I recently visited a friend in the hospital on discharge day. Knowing a thing or two about the challenges that the discharge process poses, I struck up a conversation with the nurse and the physician about how things worked in their facility. It was a lively discussion that ended up focusing on the medication recon-ciliation process, and the problems with obtaining accurate information on ‘at-home’ medications. As one might expect, the nurse and physician both disagreed on who should be responsible for the process. They each felt that the other should be responsible, but ultimately agreed it should be the pharmacy's problem, since there was no pharmacist in our discussion.

As I listened to them go back and forth, it struck me. Why isn't this the patient's responsibility? Have we become so completely disconnected as a society that we do not even feel the need to know and understand the medicines we take to improve our lives? Sure, some people take a lot of medications. How hard is it to carry a list? In fact, my thoughts went beyond medication lists, to nursing documentation, order entry, etc. All areas where compliance is often an issue and technology is blamed.

I asked the debating clinicians this question, and then asked folks back at my hospital as well. They agreed that the patient should know, but also blamed technology by arguing that the information existed in various computers - why should they have to enter it again? There should be an interface.

And there it was: the interface. It is the magic bullet for end-users everywhere, the technology that would solve all the problems and do all the work. It got me thinking about all of the interfaces that are running in hospitals, and the many more that are being requested. Managing the growing tangle of interfaces is increasingly nightmarish for hospitals. Without real standards, how can it improve?

(To read the posting in its entirety, visit


5 Ways to Become a Lean, Mean, Budget Machine

Posted on: 1.26.2009 8:50:33 AM Posted by Pete Rivera
  1. Take stock of what you have. As in any survival situation, you start by analyzing what tools you have available to make it through the next few months. You can check strengths and weaknesses, find out what systems are reaching its lifecycle replacement, and what partnering opportunities exist to develop and SLA or an ASP solution. What makes sense to do yourself and what needs to be farmed out?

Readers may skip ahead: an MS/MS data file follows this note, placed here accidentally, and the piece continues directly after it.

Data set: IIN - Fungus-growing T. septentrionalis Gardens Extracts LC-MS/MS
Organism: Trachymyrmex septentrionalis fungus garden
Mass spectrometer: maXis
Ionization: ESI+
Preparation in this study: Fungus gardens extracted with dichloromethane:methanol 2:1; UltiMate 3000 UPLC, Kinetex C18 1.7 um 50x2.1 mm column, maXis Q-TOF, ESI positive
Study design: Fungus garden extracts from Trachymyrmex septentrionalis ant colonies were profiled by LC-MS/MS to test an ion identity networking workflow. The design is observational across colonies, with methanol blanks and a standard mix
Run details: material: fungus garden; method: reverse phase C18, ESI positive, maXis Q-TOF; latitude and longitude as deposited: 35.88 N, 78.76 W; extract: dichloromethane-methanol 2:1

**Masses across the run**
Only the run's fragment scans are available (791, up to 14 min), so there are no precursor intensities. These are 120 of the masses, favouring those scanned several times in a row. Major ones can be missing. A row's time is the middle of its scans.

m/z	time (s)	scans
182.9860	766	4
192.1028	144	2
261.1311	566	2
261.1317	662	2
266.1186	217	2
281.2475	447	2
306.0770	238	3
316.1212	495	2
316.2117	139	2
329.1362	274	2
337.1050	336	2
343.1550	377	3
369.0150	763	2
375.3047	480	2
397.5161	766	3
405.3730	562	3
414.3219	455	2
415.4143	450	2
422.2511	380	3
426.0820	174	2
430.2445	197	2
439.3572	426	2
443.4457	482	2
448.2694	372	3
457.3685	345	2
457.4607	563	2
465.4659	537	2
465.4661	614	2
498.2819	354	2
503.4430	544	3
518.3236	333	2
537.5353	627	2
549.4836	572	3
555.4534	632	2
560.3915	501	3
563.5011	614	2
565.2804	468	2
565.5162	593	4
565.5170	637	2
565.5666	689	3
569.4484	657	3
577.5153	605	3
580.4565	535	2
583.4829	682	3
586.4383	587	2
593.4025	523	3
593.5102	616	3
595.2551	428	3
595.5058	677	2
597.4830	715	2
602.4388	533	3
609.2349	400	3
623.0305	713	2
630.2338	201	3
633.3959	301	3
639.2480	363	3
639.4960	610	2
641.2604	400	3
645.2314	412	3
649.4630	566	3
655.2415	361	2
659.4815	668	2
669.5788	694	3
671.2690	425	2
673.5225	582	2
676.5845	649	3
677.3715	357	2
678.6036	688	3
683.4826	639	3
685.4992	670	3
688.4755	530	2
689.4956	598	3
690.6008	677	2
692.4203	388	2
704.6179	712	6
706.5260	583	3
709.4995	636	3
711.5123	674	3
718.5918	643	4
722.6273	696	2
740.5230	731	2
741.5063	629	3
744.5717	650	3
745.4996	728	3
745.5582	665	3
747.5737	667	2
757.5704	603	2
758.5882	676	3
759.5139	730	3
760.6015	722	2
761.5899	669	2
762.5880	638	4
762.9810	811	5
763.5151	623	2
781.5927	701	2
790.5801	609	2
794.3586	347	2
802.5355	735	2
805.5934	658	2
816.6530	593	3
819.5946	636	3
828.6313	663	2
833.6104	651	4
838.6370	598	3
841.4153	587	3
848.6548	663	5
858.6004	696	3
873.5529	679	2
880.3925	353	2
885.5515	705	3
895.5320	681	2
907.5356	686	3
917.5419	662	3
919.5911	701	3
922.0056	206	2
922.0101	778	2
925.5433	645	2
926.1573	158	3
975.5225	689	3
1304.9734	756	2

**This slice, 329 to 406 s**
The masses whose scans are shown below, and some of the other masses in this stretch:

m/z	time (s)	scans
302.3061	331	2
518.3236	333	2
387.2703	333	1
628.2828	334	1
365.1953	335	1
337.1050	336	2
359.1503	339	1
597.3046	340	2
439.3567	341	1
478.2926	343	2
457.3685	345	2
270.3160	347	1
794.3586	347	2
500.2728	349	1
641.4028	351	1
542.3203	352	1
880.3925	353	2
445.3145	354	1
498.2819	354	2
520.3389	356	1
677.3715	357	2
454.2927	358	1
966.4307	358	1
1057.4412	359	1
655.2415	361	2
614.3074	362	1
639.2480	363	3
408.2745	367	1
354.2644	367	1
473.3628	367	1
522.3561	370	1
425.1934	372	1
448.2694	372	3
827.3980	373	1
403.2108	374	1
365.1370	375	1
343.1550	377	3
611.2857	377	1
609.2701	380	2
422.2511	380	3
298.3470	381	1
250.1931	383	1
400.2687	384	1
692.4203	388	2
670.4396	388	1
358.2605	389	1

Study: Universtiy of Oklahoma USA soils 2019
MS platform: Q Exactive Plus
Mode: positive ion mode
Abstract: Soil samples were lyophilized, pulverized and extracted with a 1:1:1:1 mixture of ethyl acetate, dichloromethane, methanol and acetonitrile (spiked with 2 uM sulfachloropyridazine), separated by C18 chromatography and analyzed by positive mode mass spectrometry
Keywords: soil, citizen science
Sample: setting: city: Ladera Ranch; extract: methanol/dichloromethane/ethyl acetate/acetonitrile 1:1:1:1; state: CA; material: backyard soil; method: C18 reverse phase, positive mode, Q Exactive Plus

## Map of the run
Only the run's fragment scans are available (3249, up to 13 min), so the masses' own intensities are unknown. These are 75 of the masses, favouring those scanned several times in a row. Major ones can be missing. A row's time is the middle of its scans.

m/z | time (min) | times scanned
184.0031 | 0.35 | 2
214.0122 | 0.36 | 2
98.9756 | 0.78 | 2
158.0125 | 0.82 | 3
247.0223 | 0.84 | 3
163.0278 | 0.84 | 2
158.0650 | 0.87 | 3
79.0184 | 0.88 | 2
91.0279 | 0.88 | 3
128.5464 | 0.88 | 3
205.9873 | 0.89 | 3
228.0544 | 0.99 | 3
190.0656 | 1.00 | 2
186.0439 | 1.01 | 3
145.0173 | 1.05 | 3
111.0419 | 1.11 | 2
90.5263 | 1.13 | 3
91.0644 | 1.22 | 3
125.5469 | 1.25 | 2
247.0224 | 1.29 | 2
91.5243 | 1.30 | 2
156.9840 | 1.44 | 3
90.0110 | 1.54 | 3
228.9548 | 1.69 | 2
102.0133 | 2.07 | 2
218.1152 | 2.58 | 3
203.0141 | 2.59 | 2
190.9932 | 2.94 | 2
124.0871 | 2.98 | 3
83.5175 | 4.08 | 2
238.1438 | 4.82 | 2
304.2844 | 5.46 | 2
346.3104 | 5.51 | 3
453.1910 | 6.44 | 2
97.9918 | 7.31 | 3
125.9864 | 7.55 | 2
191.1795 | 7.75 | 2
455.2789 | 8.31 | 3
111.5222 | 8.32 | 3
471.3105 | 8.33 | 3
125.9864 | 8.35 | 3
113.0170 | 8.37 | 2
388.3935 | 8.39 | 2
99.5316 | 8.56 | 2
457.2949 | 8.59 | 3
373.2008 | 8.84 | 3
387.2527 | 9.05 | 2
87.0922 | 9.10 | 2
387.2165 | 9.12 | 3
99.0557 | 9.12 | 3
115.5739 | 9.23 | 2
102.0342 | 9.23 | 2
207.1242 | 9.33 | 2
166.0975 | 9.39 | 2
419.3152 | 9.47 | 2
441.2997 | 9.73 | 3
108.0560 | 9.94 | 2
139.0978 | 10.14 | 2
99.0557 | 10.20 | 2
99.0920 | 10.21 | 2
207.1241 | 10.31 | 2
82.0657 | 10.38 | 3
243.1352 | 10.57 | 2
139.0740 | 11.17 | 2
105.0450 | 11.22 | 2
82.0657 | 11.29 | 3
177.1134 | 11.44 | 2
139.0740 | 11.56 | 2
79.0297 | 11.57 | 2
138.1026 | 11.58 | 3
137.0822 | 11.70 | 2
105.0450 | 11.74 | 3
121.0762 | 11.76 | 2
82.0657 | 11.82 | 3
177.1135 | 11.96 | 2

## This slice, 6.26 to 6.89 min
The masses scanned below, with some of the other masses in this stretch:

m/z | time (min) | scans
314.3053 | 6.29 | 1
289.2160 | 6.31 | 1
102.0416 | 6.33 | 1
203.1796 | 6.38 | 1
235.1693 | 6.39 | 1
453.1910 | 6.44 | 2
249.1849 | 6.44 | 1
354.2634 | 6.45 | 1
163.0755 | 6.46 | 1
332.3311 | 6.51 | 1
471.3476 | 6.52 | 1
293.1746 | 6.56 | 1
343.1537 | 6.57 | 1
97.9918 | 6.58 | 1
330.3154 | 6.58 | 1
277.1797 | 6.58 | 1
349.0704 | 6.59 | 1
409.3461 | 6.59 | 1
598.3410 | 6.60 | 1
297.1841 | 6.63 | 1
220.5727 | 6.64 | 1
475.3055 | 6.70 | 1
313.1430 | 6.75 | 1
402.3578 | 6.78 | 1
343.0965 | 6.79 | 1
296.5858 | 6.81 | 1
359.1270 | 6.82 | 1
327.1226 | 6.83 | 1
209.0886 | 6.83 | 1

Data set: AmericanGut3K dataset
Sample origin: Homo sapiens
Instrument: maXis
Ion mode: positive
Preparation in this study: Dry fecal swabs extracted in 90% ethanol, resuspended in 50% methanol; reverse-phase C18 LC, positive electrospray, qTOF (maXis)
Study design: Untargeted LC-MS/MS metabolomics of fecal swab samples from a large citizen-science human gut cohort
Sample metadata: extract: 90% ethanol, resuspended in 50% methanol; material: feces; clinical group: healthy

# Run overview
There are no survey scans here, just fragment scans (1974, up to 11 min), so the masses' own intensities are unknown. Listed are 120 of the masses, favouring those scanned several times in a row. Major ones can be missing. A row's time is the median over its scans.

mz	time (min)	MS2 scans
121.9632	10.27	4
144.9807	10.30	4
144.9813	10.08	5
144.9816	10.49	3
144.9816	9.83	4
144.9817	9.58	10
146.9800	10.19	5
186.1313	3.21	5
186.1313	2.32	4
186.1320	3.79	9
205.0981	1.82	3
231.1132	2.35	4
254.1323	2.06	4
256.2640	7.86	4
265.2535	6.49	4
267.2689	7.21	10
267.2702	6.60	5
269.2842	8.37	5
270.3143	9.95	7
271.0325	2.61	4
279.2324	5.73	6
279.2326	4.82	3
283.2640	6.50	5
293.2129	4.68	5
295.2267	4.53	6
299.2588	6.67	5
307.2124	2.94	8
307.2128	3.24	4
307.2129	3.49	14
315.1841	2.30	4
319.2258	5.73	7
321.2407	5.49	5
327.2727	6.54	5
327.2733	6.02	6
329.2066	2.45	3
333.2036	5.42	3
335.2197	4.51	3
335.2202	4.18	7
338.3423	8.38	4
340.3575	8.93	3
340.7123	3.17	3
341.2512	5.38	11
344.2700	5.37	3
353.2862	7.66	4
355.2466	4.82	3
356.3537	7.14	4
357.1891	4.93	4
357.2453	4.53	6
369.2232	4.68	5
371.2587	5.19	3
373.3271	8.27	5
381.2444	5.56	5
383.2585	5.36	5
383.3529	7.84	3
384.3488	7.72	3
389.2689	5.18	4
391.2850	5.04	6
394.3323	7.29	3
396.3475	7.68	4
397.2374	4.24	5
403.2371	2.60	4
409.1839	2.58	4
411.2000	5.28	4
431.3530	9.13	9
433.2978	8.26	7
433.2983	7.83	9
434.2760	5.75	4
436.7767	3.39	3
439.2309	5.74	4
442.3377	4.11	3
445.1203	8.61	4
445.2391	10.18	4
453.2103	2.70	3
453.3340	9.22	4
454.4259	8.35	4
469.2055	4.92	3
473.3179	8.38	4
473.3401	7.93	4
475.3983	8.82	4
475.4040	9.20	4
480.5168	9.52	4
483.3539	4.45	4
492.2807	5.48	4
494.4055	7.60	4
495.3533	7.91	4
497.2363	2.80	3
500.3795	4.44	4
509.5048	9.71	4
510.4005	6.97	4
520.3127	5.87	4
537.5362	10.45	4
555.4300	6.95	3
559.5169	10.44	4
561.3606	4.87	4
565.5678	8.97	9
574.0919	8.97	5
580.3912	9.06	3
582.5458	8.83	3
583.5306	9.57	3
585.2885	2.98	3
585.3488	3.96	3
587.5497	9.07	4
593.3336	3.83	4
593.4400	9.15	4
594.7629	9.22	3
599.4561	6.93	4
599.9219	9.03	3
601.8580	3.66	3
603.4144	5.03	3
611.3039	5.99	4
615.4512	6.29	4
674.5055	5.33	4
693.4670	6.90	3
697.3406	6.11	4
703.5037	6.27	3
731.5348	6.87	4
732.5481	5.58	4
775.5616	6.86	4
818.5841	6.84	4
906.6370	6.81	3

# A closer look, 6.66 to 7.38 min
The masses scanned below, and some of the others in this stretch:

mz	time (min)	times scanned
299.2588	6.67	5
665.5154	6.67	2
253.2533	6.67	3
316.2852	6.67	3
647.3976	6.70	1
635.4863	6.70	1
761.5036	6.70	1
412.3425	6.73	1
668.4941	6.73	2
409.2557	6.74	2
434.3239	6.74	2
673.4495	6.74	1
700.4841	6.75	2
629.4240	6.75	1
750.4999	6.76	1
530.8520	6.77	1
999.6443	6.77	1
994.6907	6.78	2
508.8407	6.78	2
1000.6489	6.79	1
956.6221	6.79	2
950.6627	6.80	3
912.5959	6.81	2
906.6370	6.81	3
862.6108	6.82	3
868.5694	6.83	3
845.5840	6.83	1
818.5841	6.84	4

2. Realize that you cannot continue the Status Quo. Thinking that you can continue to operate the same way you always have is a sure way to run aground. Making changes to business processes is often like parking a supertanker; it's slow and you can't do it alone.

  3. Cut meetings; no seriously, cut meetings! Try this at your next “Standing Meeting.” Count the attendees, guess each person's salary, add all the salaries and divide by the amount of time the meeting will take.

  4. Payment Variance: move it up on your priority list. Chasing variances or write-off policies has an immediate ROI. If you have a basic information system that cannot balance receivables against payor contracts, then you are giving your services away. Healthcare's law of diminishing returns state: the larger the institution, the more likely to write off a debt. If you have to ask yourself if it's worth chasing down the debt, then you must not be having budget problems.

  5. Analyze your system maintenance costs. Figure out what systems should finally be sunset, what are you paying maintenance on, and is it yielding an ROI. You may have to do this by module, by interface and vendor. Look at how you're using a managed care application/module for instance, and analyze against how many contracts it is maintaining.

(To read the posting in its entirety visit

Healthcare Informatics 2009 March;26(3):12-14